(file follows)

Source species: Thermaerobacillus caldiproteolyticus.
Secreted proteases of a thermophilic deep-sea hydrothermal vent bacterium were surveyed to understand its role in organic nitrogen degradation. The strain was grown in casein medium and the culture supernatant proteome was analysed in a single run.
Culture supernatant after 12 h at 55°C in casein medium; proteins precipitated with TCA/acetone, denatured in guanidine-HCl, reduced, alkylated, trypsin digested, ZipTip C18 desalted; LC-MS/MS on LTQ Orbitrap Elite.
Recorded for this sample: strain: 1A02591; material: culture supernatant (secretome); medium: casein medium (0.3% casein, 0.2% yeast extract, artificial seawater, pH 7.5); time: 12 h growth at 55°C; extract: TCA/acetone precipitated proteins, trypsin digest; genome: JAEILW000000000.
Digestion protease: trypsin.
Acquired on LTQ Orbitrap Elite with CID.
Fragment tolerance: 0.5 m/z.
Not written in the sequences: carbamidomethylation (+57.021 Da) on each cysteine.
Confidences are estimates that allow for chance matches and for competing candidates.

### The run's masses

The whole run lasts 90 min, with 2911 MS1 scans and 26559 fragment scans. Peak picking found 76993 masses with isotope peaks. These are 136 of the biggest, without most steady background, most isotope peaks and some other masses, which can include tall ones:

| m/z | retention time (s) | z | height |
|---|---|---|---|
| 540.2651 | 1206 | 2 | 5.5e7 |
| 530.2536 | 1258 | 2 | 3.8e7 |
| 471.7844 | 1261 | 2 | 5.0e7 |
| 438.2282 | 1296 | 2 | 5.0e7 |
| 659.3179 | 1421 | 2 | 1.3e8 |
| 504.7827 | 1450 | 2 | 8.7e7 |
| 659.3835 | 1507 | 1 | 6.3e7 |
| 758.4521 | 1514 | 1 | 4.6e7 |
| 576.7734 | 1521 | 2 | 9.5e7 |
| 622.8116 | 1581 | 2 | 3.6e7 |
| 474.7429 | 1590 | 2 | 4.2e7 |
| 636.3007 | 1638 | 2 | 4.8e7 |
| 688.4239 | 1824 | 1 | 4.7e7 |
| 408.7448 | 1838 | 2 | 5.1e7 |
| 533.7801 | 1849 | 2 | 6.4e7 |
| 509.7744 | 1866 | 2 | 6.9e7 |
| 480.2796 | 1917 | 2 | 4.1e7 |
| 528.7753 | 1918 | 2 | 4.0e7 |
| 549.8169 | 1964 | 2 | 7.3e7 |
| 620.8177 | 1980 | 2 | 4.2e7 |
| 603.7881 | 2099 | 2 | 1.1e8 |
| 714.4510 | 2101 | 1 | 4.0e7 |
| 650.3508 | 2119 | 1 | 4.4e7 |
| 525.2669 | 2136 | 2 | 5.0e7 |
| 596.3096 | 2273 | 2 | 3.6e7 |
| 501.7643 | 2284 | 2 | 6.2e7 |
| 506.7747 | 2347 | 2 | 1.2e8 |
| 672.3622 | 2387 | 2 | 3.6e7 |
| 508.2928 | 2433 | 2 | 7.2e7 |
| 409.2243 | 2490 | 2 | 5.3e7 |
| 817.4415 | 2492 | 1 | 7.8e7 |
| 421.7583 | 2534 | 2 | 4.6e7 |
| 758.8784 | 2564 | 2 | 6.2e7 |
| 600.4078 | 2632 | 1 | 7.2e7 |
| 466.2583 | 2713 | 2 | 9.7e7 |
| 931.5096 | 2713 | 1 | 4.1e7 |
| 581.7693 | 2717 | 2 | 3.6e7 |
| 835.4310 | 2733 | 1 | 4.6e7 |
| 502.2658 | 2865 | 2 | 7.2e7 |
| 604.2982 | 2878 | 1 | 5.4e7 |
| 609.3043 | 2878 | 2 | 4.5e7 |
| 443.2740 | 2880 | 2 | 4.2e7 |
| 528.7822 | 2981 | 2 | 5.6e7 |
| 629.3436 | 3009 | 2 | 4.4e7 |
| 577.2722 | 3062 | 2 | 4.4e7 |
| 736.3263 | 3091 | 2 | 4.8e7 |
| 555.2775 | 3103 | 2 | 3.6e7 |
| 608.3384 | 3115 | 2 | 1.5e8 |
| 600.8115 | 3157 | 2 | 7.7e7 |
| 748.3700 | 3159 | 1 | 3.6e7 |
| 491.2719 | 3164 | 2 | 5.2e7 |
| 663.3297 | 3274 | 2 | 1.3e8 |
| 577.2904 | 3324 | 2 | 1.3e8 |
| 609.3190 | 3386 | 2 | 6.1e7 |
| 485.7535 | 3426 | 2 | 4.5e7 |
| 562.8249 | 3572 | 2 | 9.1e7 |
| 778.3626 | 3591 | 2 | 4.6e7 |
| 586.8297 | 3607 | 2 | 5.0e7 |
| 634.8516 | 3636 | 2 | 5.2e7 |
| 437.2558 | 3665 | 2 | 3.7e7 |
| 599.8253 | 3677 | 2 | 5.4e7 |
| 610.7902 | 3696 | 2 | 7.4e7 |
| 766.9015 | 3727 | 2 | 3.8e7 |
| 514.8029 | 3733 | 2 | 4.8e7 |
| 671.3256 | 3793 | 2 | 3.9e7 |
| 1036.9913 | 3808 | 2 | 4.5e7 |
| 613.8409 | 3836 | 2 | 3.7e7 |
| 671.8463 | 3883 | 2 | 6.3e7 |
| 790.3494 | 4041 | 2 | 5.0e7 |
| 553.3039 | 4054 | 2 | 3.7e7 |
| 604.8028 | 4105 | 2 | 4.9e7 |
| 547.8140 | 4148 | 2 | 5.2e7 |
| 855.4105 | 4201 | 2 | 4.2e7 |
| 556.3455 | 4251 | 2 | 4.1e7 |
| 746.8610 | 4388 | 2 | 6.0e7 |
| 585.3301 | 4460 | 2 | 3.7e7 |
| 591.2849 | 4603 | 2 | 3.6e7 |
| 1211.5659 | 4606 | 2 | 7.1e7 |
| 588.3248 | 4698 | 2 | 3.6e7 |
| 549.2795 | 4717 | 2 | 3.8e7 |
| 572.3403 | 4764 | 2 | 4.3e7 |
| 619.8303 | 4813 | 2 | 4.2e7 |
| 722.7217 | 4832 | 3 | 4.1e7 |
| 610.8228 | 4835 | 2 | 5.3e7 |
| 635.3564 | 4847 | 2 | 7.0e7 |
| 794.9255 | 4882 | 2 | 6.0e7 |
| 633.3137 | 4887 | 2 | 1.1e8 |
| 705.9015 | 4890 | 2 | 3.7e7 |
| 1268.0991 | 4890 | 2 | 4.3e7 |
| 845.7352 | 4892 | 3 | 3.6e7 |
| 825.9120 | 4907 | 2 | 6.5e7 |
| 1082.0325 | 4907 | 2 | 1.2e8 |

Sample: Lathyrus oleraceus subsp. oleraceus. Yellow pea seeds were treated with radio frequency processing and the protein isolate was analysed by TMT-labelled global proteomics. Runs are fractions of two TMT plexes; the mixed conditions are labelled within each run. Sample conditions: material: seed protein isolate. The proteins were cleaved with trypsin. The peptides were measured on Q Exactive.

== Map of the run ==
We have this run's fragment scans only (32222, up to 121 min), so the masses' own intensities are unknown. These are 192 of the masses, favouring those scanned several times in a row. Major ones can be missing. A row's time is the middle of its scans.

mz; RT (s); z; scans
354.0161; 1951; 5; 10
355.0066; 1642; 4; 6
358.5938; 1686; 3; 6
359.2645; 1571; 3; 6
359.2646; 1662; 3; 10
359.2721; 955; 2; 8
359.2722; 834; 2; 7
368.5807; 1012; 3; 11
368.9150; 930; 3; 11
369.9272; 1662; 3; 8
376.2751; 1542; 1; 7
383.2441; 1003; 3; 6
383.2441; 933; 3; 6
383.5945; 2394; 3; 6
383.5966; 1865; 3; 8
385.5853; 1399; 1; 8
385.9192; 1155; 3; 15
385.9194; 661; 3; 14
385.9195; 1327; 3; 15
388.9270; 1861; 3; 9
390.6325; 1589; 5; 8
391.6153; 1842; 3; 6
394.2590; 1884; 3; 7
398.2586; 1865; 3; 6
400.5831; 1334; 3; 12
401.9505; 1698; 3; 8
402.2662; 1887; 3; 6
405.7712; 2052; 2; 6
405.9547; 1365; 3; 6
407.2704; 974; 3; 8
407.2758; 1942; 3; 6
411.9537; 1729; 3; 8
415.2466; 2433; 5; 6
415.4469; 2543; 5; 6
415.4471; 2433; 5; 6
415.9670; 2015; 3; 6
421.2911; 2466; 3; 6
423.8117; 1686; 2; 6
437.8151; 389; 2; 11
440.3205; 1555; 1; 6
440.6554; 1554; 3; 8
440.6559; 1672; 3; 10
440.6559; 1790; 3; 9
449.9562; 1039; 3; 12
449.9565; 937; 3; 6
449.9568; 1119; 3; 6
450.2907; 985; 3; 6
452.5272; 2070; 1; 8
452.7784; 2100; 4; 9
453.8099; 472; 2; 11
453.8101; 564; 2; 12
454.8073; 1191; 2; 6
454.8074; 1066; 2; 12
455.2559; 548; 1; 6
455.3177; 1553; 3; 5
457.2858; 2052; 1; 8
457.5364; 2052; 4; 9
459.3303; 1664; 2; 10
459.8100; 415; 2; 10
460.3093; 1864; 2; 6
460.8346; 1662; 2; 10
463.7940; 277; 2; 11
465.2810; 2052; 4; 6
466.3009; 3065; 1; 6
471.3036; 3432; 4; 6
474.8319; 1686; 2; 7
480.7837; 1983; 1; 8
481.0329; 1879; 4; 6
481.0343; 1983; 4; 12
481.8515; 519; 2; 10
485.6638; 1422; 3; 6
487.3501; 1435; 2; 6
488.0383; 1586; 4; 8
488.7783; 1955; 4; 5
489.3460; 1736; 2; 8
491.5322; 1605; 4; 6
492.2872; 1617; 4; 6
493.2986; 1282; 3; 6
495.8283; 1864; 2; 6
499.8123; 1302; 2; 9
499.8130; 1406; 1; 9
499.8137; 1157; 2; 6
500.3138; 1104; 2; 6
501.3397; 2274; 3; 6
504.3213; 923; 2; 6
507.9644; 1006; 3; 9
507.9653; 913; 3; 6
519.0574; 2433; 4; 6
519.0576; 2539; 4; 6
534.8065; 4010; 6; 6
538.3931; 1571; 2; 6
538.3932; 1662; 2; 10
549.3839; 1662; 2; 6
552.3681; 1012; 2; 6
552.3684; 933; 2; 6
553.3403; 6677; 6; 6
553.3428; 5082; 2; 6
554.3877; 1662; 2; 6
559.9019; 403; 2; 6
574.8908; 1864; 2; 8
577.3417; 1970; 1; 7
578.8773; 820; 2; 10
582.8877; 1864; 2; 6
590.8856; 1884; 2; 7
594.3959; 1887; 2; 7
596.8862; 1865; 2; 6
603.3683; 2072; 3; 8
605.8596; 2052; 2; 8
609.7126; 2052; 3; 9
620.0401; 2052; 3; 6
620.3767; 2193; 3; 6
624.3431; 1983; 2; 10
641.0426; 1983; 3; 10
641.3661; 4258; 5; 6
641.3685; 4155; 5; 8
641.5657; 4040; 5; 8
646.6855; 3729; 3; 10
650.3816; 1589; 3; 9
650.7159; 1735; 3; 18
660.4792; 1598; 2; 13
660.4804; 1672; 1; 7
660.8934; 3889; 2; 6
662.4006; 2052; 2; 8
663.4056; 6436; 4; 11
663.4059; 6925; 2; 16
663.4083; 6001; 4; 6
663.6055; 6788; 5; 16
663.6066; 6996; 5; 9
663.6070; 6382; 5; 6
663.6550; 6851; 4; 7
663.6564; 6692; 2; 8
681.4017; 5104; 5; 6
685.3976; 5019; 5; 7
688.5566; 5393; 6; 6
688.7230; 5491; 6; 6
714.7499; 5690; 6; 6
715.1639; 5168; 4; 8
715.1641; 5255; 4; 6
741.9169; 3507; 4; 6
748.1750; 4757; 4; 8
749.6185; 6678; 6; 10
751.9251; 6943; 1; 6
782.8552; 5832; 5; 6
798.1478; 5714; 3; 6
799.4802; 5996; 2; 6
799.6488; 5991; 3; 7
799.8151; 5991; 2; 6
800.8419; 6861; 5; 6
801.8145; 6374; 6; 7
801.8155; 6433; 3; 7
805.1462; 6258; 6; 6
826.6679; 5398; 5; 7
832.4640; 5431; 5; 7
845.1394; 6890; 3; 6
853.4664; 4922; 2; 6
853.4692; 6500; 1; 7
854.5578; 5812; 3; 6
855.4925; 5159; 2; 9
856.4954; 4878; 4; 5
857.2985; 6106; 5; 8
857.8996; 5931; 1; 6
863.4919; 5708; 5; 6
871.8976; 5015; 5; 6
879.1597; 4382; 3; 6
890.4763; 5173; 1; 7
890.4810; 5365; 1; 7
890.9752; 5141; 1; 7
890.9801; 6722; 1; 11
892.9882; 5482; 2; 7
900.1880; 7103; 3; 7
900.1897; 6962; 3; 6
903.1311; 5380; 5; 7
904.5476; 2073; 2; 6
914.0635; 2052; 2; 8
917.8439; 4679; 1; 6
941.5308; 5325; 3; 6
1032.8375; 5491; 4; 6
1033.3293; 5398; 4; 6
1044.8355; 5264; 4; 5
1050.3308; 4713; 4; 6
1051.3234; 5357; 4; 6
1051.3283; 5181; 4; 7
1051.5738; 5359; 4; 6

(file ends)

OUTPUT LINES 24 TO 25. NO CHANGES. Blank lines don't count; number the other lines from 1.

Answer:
| 474.7429 | 1590 | 2 | 4.2e7 |
| 636.3007 | 1638 | 2 | 4.8e7 |